You're resume is amazing, so you get a call about two weeks after you submitted your application and schedule a phone screen - first off, Congrats! You've already made it past 95% of applicants. Anxiety builds and you're like "hmmm, okay this is exciting but not that exciting... it's just a phone screen". I get it, why get your hopes up so early in the game. I like to think of phone interviews like opportunities to be see if the job is what I imagined it to be from the posting. The recruiter wants to see if you're a reasonable fit for the role, and you need to determine if you understood the post and if the expectations are something you could truly do.

Don't let your eyes get bigger than your belly, meaning your excitement for the interview and merely being selected takes over logic. If you're looking for a managerial role and they're calling you for a generalist role decline opportunity. Interviewing usually takes time and effort, so before potentially wasting hours preparing for and selling yourself to the hiring manager, you need to make sure it is the right path for you at that moment.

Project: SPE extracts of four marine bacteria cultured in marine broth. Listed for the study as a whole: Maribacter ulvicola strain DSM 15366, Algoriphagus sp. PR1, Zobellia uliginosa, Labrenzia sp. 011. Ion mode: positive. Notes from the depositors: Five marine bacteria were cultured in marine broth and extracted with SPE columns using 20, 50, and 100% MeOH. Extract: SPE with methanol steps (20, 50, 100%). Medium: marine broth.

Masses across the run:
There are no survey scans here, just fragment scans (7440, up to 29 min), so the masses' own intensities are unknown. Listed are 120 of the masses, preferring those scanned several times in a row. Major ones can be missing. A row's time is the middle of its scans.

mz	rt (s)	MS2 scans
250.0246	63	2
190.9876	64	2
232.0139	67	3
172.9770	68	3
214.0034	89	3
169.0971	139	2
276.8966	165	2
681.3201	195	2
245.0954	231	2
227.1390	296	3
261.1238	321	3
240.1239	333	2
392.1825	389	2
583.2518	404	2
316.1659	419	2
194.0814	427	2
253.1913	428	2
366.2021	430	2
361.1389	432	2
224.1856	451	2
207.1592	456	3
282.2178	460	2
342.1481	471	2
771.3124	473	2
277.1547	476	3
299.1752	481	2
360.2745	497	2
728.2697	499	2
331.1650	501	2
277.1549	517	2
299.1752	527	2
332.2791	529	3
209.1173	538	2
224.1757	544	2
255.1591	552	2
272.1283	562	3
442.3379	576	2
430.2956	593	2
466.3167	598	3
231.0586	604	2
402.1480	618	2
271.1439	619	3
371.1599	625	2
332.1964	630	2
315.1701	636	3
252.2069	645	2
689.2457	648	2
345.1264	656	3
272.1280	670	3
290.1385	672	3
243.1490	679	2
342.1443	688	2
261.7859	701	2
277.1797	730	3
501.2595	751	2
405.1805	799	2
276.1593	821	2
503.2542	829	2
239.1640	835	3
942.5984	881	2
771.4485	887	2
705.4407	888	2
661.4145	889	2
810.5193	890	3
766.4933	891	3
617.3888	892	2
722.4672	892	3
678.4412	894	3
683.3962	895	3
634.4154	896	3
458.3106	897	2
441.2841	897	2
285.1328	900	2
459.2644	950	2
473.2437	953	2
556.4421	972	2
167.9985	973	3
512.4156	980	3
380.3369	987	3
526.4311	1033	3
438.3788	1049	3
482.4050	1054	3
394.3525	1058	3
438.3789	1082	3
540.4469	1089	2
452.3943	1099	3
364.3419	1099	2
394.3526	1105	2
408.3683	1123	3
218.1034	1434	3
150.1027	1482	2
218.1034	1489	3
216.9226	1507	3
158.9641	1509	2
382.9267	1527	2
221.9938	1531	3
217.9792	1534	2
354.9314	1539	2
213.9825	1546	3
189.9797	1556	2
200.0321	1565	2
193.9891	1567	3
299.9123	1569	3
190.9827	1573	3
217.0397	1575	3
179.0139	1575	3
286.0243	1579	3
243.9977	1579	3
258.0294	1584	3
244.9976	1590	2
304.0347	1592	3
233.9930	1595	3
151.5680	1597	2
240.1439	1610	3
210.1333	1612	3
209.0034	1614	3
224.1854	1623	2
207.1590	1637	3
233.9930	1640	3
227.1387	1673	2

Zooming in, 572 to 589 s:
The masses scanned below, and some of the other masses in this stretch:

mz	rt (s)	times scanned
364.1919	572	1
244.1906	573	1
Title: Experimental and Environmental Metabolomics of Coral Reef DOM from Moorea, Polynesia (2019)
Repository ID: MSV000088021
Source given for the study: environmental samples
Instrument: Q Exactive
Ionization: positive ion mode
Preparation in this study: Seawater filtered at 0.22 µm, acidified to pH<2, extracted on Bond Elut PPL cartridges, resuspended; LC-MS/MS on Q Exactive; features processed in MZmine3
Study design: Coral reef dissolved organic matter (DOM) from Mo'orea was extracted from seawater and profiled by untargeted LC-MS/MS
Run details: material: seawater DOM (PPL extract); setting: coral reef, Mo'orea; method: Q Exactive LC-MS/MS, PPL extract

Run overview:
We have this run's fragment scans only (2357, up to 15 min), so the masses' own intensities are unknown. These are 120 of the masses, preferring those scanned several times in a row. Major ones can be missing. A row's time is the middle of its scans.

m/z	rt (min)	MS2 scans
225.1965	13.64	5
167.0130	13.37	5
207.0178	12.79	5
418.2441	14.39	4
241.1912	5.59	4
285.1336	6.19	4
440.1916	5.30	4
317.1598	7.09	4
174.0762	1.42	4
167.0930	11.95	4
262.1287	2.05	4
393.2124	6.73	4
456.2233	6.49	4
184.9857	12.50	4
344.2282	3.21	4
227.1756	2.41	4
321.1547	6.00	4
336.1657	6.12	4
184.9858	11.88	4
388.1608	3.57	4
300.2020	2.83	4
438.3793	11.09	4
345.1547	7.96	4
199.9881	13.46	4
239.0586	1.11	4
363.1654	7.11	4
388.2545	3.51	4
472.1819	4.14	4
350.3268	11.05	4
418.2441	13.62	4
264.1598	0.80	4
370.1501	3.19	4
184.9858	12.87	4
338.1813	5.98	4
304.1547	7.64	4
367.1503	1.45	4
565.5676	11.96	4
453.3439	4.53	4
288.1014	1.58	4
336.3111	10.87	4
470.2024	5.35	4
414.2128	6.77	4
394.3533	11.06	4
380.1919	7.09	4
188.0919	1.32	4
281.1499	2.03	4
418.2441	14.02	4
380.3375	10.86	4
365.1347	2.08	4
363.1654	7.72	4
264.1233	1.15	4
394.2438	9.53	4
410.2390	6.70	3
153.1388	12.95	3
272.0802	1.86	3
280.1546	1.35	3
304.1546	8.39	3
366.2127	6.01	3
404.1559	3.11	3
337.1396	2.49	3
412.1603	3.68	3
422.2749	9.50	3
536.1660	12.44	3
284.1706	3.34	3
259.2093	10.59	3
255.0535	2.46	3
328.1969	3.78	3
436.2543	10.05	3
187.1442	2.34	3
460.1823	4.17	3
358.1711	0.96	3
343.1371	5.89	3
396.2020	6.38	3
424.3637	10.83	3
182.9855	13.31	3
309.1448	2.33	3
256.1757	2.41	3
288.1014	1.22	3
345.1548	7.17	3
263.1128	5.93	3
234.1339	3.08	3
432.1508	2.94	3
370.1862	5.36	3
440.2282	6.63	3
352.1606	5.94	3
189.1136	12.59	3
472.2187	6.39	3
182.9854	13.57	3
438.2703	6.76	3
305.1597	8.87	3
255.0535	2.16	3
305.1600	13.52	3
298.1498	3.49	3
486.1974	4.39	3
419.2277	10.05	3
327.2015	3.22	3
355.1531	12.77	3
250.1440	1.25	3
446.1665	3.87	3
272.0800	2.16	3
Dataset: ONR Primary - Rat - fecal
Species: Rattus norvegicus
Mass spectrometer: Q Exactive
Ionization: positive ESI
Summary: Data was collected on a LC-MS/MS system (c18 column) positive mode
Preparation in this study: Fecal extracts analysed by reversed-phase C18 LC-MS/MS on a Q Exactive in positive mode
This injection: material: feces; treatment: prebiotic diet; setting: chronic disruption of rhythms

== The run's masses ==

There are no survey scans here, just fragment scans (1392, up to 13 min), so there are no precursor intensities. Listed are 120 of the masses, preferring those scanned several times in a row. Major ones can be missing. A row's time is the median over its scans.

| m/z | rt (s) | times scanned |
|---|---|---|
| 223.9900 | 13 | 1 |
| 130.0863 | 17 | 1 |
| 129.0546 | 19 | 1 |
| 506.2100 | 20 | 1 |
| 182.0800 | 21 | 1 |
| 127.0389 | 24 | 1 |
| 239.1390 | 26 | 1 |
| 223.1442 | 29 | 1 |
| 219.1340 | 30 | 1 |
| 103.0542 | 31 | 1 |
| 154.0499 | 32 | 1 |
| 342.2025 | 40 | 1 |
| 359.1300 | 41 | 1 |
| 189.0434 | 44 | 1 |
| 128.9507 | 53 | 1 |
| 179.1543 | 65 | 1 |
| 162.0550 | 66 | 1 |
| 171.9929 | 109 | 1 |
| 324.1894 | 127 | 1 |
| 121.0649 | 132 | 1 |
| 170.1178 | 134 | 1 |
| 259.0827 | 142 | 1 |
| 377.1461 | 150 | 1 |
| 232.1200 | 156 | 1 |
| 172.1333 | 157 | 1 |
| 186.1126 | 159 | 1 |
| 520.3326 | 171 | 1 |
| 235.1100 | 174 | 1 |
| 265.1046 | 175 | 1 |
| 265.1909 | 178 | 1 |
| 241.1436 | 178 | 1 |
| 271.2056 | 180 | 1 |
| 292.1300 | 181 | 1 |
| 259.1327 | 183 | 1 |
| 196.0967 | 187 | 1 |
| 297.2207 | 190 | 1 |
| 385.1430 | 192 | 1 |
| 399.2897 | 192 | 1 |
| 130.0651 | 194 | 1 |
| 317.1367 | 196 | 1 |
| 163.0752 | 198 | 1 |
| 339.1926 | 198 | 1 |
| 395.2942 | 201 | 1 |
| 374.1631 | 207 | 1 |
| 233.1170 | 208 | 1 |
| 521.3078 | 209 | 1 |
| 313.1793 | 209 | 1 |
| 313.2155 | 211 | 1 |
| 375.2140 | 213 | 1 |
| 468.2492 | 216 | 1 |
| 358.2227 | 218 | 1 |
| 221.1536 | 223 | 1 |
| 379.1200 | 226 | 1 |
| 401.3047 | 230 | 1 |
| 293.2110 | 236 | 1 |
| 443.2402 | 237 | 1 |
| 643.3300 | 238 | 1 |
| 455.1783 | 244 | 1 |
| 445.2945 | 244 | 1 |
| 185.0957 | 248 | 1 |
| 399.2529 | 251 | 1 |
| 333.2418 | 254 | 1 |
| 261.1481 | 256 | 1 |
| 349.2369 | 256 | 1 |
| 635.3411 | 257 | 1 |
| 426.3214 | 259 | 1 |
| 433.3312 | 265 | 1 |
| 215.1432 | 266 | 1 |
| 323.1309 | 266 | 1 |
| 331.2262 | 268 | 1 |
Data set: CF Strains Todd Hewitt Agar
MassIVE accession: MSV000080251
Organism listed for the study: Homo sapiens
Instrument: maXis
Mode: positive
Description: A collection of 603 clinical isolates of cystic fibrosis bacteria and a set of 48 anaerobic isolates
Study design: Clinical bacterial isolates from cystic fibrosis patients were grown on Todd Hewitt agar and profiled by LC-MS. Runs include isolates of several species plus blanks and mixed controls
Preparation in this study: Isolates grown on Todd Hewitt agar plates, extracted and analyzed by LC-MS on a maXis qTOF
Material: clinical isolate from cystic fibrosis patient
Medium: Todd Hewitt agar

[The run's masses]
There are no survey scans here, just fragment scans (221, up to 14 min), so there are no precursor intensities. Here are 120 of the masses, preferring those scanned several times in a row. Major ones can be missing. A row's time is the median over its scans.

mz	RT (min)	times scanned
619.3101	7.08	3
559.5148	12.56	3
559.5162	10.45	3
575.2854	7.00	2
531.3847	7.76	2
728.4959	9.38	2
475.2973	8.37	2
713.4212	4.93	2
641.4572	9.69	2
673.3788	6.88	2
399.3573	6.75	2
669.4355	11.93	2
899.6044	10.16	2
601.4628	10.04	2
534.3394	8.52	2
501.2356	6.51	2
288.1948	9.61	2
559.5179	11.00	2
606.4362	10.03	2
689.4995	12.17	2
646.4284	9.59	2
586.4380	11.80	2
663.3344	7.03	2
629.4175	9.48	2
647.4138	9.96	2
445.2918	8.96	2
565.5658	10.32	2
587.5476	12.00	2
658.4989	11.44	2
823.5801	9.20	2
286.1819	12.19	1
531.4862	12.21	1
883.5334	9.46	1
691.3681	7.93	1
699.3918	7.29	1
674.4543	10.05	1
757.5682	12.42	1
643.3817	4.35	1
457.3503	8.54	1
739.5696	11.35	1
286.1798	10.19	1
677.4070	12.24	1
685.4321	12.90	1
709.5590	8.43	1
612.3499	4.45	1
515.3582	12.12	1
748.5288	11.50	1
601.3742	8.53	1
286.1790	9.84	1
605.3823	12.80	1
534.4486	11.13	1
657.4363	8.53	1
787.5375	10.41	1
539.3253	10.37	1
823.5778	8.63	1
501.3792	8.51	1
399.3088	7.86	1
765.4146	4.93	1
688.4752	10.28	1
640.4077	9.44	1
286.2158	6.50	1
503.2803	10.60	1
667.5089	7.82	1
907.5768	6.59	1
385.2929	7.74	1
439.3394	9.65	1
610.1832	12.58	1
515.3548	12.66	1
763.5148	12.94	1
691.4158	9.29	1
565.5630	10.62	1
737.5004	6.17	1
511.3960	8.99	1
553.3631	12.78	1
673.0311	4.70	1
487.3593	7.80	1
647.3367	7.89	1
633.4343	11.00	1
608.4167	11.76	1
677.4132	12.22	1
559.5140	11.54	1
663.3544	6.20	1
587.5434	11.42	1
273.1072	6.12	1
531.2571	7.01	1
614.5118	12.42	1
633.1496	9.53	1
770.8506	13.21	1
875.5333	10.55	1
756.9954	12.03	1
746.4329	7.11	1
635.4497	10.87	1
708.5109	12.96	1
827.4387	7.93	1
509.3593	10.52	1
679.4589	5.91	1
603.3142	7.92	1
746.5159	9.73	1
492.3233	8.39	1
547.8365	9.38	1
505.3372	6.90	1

Pro Tip: Every interview is different. Not all recruiters think alike - some are straight and narrow just looking to close the position and move along, while others take more interest in finding the best qualified, personable professional. Always be yourself and stick to the facts. Create an elevator pitch (a quick 2-3 minute synopsis of your experience and qualifications) and say it in every interview.

You have a couple phone interviews and still nothing is leading to the next phase. I know what your thinking "What's wrong with me? Am I saying the wrong things?" First off, stop and pat yourself on the back for getting calls. The fact that your resume/applications are catching looks is something to be proud of. Every interview - phone or otherwise - is a practice opp. If you aren't making a lot of progress with jobs you are well qualified for take a minute to assess your previous interviews. Think about what was said and what areas could've been improved.

It's been said literally a million times and I believe it's true - what's meant for you will be yours. This is true for your next role. The timing, the company, the pay, etc. Although you may have submitted 80 applications, your perfect fit for right now may be submission 106. I know that's not the most encouraging thing to hear, but its true. Lastly, remember you control your hunt; it will move at your pace. Submitting 2 apps per week vs 10 per week will make a huge difference in your responses just as much as connecting on LinkedIn and attending local networking events.